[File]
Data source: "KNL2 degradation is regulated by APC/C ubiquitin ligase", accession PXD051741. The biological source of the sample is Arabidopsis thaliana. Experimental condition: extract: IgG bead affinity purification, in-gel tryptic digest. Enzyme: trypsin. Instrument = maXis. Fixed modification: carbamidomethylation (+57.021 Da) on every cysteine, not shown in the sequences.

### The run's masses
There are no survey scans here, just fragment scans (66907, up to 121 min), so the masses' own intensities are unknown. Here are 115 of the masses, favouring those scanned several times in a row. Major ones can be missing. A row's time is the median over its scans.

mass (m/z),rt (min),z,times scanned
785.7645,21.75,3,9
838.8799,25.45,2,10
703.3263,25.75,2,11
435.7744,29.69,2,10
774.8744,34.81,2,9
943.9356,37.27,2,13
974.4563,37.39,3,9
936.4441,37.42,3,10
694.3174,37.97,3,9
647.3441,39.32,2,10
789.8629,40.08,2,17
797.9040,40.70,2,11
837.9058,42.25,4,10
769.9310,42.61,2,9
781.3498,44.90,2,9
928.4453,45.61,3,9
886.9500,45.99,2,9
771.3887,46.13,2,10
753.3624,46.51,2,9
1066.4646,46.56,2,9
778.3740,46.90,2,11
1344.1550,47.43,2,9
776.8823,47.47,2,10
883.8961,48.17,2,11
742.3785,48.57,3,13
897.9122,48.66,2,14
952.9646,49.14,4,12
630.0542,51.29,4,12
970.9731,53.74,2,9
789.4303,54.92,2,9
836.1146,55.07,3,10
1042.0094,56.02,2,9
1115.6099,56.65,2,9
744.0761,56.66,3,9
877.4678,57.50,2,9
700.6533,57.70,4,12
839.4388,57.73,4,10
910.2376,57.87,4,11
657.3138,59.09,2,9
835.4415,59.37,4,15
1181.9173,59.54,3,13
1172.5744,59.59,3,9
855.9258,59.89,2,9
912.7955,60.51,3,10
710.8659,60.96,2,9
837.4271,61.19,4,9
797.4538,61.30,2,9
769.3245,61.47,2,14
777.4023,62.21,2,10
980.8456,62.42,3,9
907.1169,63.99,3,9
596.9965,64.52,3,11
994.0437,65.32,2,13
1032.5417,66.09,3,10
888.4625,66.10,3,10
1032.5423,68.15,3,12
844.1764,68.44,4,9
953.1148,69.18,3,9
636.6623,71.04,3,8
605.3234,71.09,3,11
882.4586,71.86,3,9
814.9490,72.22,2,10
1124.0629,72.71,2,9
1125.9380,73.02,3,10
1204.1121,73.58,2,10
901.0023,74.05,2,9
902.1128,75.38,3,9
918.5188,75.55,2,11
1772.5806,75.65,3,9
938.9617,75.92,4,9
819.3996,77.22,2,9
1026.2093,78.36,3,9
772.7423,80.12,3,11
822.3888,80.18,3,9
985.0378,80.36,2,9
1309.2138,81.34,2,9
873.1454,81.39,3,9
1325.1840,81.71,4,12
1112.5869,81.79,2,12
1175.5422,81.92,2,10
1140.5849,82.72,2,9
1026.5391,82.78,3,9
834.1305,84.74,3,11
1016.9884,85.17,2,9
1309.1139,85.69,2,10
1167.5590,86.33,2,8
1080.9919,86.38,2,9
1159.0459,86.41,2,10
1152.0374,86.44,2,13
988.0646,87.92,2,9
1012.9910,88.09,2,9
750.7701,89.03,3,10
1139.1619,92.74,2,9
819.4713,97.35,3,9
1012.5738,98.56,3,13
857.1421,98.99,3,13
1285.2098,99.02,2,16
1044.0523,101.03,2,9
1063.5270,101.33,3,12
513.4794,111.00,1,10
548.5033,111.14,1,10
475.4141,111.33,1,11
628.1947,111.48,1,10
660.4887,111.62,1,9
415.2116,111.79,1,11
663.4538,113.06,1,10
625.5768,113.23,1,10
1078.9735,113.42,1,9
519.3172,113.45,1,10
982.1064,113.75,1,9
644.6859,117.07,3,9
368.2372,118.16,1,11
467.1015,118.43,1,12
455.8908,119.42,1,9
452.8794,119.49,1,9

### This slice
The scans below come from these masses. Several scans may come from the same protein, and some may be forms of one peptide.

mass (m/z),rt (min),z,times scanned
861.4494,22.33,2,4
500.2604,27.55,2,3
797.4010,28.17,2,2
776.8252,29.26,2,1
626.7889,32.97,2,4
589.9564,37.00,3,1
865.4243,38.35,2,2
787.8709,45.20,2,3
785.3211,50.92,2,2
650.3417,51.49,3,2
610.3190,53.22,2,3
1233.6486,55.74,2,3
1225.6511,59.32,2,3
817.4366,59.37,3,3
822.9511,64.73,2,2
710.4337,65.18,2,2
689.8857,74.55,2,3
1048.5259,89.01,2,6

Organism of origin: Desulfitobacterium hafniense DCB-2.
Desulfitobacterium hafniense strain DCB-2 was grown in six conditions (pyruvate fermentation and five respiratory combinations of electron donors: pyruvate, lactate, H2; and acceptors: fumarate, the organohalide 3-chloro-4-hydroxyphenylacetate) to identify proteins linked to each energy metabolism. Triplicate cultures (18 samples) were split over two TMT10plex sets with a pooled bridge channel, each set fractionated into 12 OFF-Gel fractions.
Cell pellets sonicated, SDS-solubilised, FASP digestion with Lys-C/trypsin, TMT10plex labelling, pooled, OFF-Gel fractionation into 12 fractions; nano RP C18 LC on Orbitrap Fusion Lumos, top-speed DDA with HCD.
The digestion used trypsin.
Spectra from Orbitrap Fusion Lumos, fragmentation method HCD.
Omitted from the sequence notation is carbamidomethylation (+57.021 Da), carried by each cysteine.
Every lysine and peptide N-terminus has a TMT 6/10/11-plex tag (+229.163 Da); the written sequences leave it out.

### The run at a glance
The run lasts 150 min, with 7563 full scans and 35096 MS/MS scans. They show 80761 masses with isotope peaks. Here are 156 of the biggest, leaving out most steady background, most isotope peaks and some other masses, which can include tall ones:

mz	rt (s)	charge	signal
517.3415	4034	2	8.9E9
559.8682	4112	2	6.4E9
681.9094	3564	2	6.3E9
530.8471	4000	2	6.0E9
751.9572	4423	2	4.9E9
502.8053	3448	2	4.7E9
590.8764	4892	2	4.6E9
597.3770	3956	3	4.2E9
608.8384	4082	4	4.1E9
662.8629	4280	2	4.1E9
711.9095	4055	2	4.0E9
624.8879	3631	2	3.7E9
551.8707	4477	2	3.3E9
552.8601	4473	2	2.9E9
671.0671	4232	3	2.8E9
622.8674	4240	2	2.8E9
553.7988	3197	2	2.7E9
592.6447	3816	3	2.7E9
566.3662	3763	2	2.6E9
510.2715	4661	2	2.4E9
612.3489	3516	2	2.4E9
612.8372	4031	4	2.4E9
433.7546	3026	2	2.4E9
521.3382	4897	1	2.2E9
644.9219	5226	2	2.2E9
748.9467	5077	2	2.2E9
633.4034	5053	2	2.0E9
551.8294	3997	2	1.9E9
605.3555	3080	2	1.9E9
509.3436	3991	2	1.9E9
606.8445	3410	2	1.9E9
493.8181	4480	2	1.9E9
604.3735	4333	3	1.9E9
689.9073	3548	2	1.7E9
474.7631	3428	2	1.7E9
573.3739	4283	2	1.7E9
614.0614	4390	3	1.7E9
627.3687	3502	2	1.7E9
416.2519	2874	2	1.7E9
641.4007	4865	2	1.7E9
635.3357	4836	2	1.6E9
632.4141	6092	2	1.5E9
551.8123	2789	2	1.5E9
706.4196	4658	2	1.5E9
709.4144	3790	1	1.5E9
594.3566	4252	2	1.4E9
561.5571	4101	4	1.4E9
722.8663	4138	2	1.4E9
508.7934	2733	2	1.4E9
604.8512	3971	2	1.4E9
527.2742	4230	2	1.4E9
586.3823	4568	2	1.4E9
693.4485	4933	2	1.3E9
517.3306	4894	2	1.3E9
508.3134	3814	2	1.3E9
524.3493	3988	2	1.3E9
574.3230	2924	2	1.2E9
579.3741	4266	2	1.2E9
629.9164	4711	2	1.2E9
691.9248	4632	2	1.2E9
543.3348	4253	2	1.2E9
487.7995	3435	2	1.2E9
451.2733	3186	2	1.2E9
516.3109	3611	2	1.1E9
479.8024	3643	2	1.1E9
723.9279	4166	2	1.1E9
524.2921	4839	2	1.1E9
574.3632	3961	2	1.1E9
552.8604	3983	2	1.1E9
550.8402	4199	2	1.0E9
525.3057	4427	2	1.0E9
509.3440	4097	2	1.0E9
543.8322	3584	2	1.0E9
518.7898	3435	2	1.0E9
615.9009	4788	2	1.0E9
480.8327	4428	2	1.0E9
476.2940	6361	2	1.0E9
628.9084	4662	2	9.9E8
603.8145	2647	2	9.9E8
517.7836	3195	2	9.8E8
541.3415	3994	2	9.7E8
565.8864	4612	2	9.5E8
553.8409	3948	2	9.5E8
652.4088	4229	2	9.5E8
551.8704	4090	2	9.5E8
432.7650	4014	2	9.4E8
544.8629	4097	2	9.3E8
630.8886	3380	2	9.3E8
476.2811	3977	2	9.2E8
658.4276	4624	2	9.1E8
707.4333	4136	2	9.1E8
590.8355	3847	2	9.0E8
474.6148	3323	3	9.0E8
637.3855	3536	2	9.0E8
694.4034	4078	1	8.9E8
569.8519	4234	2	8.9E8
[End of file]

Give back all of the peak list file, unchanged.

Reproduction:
Data source: "KNL2 degradation is regulated by APC/C ubiquitin ligase", accession PXD051741. The biological source of the sample is Arabidopsis thaliana. Experimental condition: extract: IgG bead affinity purification, in-gel tryptic digest. Enzyme: trypsin. Instrument = maXis. Fixed modification: carbamidomethylation (+57.021 Da) on every cysteine, not shown in the sequences.

### The run's masses
There are no survey scans here, just fragment scans (66907, up to 121 min), so the masses' own intensities are unknown. Here are 115 of the masses, favouring those scanned several times in a row. Major ones can be missing. A row's time is the median over its scans.

mass (m/z),rt (min),z,times scanned
785.7645,21.75,3,9
838.8799,25.45,2,10
703.3263,25.75,2,11
435.7744,29.69,2,10
774.8744,34.81,2,9
943.9356,37.27,2,13
974.4563,37.39,3,9
936.4441,37.42,3,10
694.3174,37.97,3,9
647.3441,39.32,2,10
789.8629,40.08,2,17
797.9040,40.70,2,11
837.9058,42.25,4,10
769.9310,42.61,2,9
781.3498,44.90,2,9
928.4453,45.61,3,9
886.9500,45.99,2,9
771.3887,46.13,2,10
753.3624,46.51,2,9
1066.4646,46.56,2,9
778.3740,46.90,2,11
1344.1550,47.43,2,9
776.8823,47.47,2,10
883.8961,48.17,2,11
742.3785,48.57,3,13
897.9122,48.66,2,14
952.9646,49.14,4,12
630.0542,51.29,4,12
970.9731,53.74,2,9
789.4303,54.92,2,9
836.1146,55.07,3,10
1042.0094,56.02,2,9
1115.6099,56.65,2,9
744.0761,56.66,3,9
877.4678,57.50,2,9
700.6533,57.70,4,12
839.4388,57.73,4,10
910.2376,57.87,4,11
657.3138,59.09,2,9
835.4415,59.37,4,15
1181.9173,59.54,3,13
1172.5744,59.59,3,9
855.9258,59.89,2,9
912.7955,60.51,3,10
710.8659,60.96,2,9
837.4271,61.19,4,9
797.4538,61.30,2,9
769.3245,61.47,2,14
777.4023,62.21,2,10
980.8456,62.42,3,9
907.1169,63.99,3,9
596.9965,64.52,3,11
994.0437,65.32,2,13
1032.5417,66.09,3,10
888.4625,66.10,3,10
1032.5423,68.15,3,12
844.1764,68.44,4,9
953.1148,69.18,3,9
636.6623,71.04,3,8
605.3234,71.09,3,11
882.4586,71.86,3,9
814.9490,72.22,2,10
1124.0629,72.71,2,9
1125.9380,73.02,3,10
1204.1121,73.58,2,10
901.0023,74.05,2,9
902.1128,75.38,3,9
918.5188,75.55,2,11
1772.5806,75.65,3,9
938.9617,75.92,4,9
819.3996,77.22,2,9
1026.2093,78.36,3,9
772.7423,80.12,3,11
822.3888,80.18,3,9
985.0378,80.36,2,9
1309.2138,81.34,2,9
873.1454,81.39,3,9
1325.1840,81.71,4,12
1112.5869,81.79,2,12
1175.5422,81.92,2,10
1140.5849,82.72,2,9
1026.5391,82.78,3,9
834.1305,84.74,3,11
1016.9884,85.17,2,9
1309.1139,85.69,2,10
1167.5590,86.33,2,8
1080.9919,86.38,2,9
1159.0459,86.41,2,10
1152.0374,86.44,2,13
988.0646,87.92,2,9
1012.9910,88.09,2,9
750.7701,89.03,3,10
1139.1619,92.74,2,9
819.4713,97.35,3,9
1012.5738,98.56,3,13
857.1421,98.99,3,13
1285.2098,99.02,2,16
1044.0523,101.03,2,9
1063.5270,101.33,3,12
513.4794,111.00,1,10
548.5033,111.14,1,10
475.4141,111.33,1,11
628.1947,111.48,1,10
660.4887,111.62,1,9
415.2116,111.79,1,11
663.4538,113.06,1,10
625.5768,113.23,1,10
1078.9735,113.42,1,9
519.3172,113.45,1,10
982.1064,113.75,1,9
644.6859,117.07,3,9
368.2372,118.16,1,11
467.1015,118.43,1,12
455.8908,119.42,1,9
452.8794,119.49,1,9

### This slice
The scans below come from these masses. Several scans may come from the same protein, and some may be forms of one peptide.

mass (m/z),rt (min),z,times scanned
861.4494,22.33,2,4
500.2604,27.55,2,3
797.4010,28.17,2,2
776.8252,29.26,2,1
626.7889,32.97,2,4
589.9564,37.00,3,1
865.4243,38.35,2,2
787.8709,45.20,2,3
785.3211,50.92,2,2
650.3417,51.49,3,2
610.3190,53.22,2,3
1233.6486,55.74,2,3
1225.6511,59.32,2,3
817.4366,59.37,3,3
822.9511,64.73,2,2
710.4337,65.18,2,2
689.8857,74.55,2,3
1048.5259,89.01,2,6

Organism of origin: Desulfitobacterium hafniense DCB-2.
Desulfitobacterium hafniense strain DCB-2 was grown in six conditions (pyruvate fermentation and five respiratory combinations of electron donors: pyruvate, lactate, H2; and acceptors: fumarate, the organohalide 3-chloro-4-hydroxyphenylacetate) to identify proteins linked to each energy metabolism. Triplicate cultures (18 samples) were split over two TMT10plex sets with a pooled bridge channel, each set fractionated into 12 OFF-Gel fractions.
Cell pellets sonicated, SDS-solubilised, FASP digestion with Lys-C/trypsin, TMT10plex labelling, pooled, OFF-Gel fractionation into 12 fractions; nano RP C18 LC on Orbitrap Fusion Lumos, top-speed DDA with HCD.
The digestion used trypsin.
Spectra from Orbitrap Fusion Lumos, fragmentation method HCD.
Omitted from the sequence notation is carbamidomethylation (+57.021 Da), carried by each cysteine.
Every lysine and peptide N-terminus has a TMT 6/10/11-plex tag (+229.163 Da); the written sequences leave it out.

### The run at a glance
The run lasts 150 min, with 7563 full scans and 35096 MS/MS scans. They show 80761 masses with isotope peaks. Here are 156 of the biggest, leaving out most steady background, most isotope peaks and some other masses, which can include tall ones:

mz	rt (s)	charge	signal
517.3415	4034	2	8.9E9
559.8682	4112	2	6.4E9
681.9094	3564	2	6.3E9
530.8471	4000	2	6.0E9
751.9572	4423	2	4.9E9
502.8053	3448	2	4.7E9
590.8764	4892	2	4.6E9
597.3770	3956	3	4.2E9
608.8384	4082	4	4.1E9
662.8629	4280	2	4.1E9
711.9095	4055	2	4.0E9
624.8879	3631	2	3.7E9
551.8707	4477	2	3.3E9
552.8601	4473	2	2.9E9
671.0671	4232	3	2.8E9
622.8674	4240	2	2.8E9
553.7988	3197	2	2.7E9
592.6447	3816	3	2.7E9
566.3662	3763	2	2.6E9
510.2715	4661	2	2.4E9
612.3489	3516	2	2.4E9
612.8372	4031	4	2.4E9
433.7546	3026	2	2.4E9
521.3382	4897	1	2.2E9
644.9219	5226	2	2.2E9
748.9467	5077	2	2.2E9
633.4034	5053	2	2.0E9
551.8294	3997	2	1.9E9
605.3555	3080	2	1.9E9
509.3436	3991	2	1.9E9
606.8445	3410	2	1.9E9
493.8181	4480	2	1.9E9
604.3735	4333	3	1.9E9
689.9073	3548	2	1.7E9
474.7631	3428	2	1.7E9
573.3739	4283	2	1.7E9
614.0614	4390	3	1.7E9
627.3687	3502	2	1.7E9
416.2519	2874	2	1.7E9
641.4007	4865	2	1.7E9
635.3357	4836	2	1.6E9
632.4141	6092	2	1.5E9
551.8123	2789	2	1.5E9
706.4196	4658	2	1.5E9
709.4144	3790	1	1.5E9
594.3566	4252	2	1.4E9
561.5571	4101	4	1.4E9
722.8663	4138	2	1.4E9
508.7934	2733	2	1.4E9
604.8512	3971	2	1.4E9
527.2742	4230	2	1.4E9
586.3823	4568	2	1.4E9
693.4485	4933	2	1.3E9
517.3306	4894	2	1.3E9
508.3134	3814	2	1.3E9
524.3493	3988	2	1.3E9
574.3230	2924	2	1.2E9
579.3741	4266	2	1.2E9
629.9164	4711	2	1.2E9
691.9248	4632	2	1.2E9
543.3348	4253	2	1.2E9
487.7995	3435	2	1.2E9
451.2733	3186	2	1.2E9
516.3109	3611	2	1.1E9
479.8024	3643	2	1.1E9
723.9279	4166	2	1.1E9
524.2921	4839	2	1.1E9
574.3632	3961	2	1.1E9
552.8604	3983	2	1.1E9
550.8402	4199	2	1.0E9
525.3057	4427	2	1.0E9
509.3440	4097	2	1.0E9
543.8322	3584	2	1.0E9
518.7898	3435	2	1.0E9
615.9009	4788	2	1.0E9
480.8327	4428	2	1.0E9
476.2940	6361	2	1.0E9
628.9084	4662	2	9.9E8
603.8145	2647	2	9.9E8
517.7836	3195	2	9.8E8
541.3415	3994	2	9.7E8
565.8864	4612	2	9.5E8
553.8409	3948	2	9.5E8
652.4088	4229	2	9.5E8
551.8704	4090	2	9.5E8
432.7650	4014	2	9.4E8
544.8629	4097	2	9.3E8
630.8886	3380	2	9.3E8
476.2811	3977	2	9.2E8
658.4276	4624	2	9.1E8
707.4333	4136	2	9.1E8
590.8355	3847	2	9.0E8
474.6148	3323	3	9.0E8
637.3855	3536	2	9.0E8
694.4034	4078	1	8.9E8
569.8519	4234	2	8.9E8